The pain of the painter

The Irish Times - Friday - The Ticket - - Filmreviews -

MARTIN PROVOST skirts two trou­ble­some gen­res in this earthy, scuffed, beau­ti­fully per­formed study of the French prim­i­tive painter Séraphine de Sen­lis. Too many films that deal with men­tal ill­ness treat the con­di­tion as a kind of di­vine su­per­power: con­fu­sion bal­anced by the gift of naive wis­dom. Con­versely, too many films about artists treat ge­nius as a trou­ble­some dis­ease.

Al­most en­tirely free of sen­ti­men­tal­ity, Séraphine presents its pro­tag­o­nist as in­fu­ri­at­ing, un­know­able and stub­bornly hu­man. She emerges as an an­noy­ing sort of hero – that is to say, not the sort you usu­ally en­counter in biopics.

Provost cer­tainly has a good story to tell. Born in 1864, Séraphine Louis made a liv­ing clean­ing and cook­ing for the bour­geoisie in an undis­tin­guished cor­ner of north­ern France. Un­be­known to her em­ploy­ers, she spent her evenings paint­ing com­plex repet­i­tive pic­tures – of­ten of flow­ers – on pieces of raw board.

The film con­tends that life changed when Wil­helm Uhde, a dis­tin­guished Ger­man art dealer, rented a house in Séraphine’s town. Spot­ting one of her paint­ings at a neigh­bour’s house, Uhde be­came con­vinced that he has dis­cov­ered a gen­uine out­sider artist. He en­cour­aged the shuf­fling, highly re­li­gious ec­cen­tric to ex­pand her style and he be­gan plan­ning an as­sault on Paris.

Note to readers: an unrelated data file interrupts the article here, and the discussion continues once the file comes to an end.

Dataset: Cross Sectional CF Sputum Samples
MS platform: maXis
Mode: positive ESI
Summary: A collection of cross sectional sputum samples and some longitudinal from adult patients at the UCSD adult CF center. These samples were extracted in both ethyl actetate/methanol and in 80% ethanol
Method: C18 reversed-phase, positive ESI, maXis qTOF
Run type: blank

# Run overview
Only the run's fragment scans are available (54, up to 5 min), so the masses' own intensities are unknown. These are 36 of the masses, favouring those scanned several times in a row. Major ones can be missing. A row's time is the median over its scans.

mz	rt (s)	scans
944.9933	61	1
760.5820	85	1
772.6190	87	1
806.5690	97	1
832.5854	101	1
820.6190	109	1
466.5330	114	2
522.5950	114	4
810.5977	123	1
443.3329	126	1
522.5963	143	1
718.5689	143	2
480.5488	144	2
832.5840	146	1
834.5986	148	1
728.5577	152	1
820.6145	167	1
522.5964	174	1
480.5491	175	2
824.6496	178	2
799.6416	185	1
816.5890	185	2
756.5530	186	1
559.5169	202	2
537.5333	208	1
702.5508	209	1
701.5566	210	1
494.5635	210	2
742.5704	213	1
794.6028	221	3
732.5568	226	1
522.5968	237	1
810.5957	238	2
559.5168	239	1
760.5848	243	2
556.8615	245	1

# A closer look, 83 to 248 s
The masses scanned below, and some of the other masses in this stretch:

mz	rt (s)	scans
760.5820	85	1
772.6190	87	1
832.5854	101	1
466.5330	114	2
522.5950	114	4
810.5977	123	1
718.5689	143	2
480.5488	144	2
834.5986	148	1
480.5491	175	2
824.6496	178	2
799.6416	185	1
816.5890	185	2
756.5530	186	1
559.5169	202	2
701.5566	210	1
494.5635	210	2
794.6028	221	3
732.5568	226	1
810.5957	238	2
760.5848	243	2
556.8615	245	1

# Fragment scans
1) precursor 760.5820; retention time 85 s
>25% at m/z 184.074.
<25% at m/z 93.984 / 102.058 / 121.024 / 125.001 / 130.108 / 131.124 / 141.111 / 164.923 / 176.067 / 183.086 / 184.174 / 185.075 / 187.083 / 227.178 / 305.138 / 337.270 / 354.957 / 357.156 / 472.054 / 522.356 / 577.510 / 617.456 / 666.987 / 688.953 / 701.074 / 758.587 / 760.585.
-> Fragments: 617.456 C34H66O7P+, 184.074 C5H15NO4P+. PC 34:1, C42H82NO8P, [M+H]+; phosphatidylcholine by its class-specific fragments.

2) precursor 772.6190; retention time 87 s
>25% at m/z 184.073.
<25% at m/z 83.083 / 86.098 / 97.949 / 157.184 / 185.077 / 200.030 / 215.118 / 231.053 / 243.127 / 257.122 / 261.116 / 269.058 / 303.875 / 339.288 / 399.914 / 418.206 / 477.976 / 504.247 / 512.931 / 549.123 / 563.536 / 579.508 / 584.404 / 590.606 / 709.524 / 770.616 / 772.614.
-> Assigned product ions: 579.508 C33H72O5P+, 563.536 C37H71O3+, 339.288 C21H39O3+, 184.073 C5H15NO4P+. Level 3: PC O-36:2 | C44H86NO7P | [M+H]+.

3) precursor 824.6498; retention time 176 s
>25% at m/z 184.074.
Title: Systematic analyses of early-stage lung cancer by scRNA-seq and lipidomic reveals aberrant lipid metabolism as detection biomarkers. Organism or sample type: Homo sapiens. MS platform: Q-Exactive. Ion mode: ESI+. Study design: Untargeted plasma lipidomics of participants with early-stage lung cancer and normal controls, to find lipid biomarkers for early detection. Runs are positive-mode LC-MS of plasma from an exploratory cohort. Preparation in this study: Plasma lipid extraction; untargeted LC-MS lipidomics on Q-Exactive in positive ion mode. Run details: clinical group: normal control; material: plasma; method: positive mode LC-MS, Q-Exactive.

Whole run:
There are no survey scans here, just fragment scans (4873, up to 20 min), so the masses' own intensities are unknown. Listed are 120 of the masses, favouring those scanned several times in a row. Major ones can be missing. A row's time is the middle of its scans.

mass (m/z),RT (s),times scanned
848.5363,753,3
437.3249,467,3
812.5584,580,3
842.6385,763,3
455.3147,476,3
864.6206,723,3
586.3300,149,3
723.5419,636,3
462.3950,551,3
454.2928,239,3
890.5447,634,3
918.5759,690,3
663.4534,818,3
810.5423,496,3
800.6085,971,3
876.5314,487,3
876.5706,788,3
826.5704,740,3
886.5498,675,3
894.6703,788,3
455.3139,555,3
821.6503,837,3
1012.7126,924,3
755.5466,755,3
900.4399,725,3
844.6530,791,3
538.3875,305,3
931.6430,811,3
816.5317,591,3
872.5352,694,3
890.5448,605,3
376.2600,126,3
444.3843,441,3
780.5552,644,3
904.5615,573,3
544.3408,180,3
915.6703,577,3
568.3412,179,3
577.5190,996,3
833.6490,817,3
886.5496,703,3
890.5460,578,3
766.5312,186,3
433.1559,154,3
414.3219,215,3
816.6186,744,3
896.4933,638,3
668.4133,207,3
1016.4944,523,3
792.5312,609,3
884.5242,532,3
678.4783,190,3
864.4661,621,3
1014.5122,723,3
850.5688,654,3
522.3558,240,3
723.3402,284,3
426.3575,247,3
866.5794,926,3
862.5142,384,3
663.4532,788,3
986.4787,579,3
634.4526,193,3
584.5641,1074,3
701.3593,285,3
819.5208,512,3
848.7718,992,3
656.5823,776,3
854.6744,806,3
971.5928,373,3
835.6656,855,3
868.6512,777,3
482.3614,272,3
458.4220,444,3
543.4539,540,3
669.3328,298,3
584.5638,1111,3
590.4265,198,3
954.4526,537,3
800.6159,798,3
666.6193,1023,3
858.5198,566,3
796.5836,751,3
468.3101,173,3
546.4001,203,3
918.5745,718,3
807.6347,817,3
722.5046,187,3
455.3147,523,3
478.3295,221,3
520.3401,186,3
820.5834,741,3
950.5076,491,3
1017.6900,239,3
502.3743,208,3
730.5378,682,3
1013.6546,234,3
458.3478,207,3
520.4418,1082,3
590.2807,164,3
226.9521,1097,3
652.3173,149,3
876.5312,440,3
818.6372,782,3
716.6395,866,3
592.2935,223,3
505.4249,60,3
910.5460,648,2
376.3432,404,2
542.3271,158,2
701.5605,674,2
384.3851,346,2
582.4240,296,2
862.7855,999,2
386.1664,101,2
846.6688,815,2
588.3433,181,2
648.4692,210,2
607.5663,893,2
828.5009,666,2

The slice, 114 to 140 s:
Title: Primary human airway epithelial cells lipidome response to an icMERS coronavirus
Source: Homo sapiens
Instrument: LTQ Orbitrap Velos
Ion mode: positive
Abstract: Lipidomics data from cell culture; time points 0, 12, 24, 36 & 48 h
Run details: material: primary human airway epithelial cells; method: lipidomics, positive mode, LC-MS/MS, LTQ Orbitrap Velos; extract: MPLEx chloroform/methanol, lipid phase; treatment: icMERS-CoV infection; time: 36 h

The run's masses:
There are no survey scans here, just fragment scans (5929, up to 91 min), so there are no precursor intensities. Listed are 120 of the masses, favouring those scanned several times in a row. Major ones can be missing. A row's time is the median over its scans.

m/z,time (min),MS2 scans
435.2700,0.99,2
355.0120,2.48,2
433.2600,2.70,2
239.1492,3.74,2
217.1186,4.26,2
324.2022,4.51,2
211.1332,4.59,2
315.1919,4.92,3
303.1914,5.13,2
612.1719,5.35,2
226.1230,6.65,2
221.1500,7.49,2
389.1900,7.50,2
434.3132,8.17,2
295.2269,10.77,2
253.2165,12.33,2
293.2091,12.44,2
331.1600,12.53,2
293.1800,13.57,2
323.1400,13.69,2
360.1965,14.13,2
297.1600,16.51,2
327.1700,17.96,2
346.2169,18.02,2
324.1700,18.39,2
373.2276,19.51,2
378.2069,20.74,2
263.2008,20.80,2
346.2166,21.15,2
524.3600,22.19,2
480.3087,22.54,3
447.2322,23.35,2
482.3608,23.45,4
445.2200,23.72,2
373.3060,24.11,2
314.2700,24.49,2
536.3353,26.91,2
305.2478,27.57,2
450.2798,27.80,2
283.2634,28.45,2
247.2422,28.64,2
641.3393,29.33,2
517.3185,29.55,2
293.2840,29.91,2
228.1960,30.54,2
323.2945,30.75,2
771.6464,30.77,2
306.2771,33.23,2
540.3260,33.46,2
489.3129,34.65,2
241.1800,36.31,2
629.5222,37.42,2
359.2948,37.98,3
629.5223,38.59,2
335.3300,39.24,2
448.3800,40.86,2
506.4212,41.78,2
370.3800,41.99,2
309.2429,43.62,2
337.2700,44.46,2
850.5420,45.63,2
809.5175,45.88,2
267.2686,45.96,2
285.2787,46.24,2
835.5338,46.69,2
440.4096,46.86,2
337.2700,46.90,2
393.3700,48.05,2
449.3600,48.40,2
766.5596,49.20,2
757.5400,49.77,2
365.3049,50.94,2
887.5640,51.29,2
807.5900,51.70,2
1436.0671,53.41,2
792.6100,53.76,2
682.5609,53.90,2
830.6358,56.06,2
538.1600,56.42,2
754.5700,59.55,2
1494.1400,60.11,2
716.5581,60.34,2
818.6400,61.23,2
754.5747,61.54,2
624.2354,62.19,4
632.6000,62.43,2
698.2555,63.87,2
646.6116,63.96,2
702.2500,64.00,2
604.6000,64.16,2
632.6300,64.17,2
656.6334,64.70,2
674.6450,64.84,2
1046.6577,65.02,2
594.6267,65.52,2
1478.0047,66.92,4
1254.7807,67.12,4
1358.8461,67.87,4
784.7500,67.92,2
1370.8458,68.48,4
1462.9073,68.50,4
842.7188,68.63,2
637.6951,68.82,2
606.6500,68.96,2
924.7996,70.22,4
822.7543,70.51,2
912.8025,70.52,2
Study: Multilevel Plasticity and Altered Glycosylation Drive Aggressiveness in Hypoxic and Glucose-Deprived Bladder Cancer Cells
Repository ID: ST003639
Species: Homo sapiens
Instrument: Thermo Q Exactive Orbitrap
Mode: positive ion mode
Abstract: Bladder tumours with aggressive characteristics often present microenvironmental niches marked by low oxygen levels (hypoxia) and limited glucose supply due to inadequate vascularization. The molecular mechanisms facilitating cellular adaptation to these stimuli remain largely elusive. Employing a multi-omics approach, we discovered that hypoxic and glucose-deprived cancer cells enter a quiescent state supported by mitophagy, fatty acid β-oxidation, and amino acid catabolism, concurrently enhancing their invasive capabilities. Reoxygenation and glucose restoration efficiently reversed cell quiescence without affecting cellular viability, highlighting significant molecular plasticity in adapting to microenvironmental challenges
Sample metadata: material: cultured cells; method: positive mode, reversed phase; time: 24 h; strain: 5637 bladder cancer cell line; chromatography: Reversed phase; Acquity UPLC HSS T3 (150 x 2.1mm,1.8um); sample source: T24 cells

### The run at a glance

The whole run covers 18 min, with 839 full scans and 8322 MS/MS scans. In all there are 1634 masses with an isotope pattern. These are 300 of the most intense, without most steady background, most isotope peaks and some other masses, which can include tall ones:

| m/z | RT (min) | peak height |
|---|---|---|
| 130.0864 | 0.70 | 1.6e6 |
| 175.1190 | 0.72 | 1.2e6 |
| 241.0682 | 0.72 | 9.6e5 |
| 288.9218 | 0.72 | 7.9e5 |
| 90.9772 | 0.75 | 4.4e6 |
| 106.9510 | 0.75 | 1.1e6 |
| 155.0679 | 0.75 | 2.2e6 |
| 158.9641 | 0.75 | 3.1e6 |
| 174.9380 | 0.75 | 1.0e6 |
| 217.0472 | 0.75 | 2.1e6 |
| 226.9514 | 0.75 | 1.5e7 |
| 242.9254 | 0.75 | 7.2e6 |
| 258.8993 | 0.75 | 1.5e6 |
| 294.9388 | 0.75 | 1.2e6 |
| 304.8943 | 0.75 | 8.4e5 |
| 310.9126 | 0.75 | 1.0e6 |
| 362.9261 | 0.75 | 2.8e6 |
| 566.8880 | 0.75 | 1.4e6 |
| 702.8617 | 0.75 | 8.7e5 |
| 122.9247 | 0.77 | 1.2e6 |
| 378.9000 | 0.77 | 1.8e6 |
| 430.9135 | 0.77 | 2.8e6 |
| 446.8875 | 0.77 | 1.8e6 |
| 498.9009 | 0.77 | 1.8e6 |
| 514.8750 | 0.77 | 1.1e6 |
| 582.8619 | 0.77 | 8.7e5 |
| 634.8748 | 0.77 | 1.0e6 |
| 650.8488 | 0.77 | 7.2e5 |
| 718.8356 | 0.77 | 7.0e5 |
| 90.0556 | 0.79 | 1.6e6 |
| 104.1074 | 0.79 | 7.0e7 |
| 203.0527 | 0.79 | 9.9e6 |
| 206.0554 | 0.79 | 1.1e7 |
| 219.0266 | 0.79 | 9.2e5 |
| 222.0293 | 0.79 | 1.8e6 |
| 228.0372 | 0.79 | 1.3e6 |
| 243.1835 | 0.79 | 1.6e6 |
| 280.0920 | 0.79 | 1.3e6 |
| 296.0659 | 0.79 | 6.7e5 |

If this were a fic­tional piece, then Séraphine would be rapidly lifted from poverty to find a place among the great artists of her day. Un­hap­pily, the first World War in­ter­vened and sev­eral more decades of ob­scu­rity – as well as in­creas­ing men­tal in­sta­bil­ity – fol­lowed.

There is much to en­joy here: Provost finds murky beauty in both the seedy hov­els and the grand ar­chi­tec­ture of Séraphine’s home­town; Ul­rich Tukur is be­liev­ably tor­tured as Uhde; the mourn­ful mu­sic by Michael Galasso (who, sadly, died two months ago) com­ple­ments the action beau­ti­fully.

This is, how­ever, a film that hangs upon its cen­tral per­for­mance. De­ter­mined and un­yield­ing – an un­likely com­bi­na­tion of hedge­hog and rot­tweiller – Yolande Moreau al­lows Séraphine her dig­nity without down­play­ing the in­sta­bil­ity of her mind. One of the per­for­mances of the year, it pro­pels you out of the cin­ema with a pow­er­ful de­sire to in­ves­ti­gate the paint­ings fur­ther. You can’t ask more of an artist’s biopic.

A strong con­tender for per­for­mance of the year: Yolande Moreau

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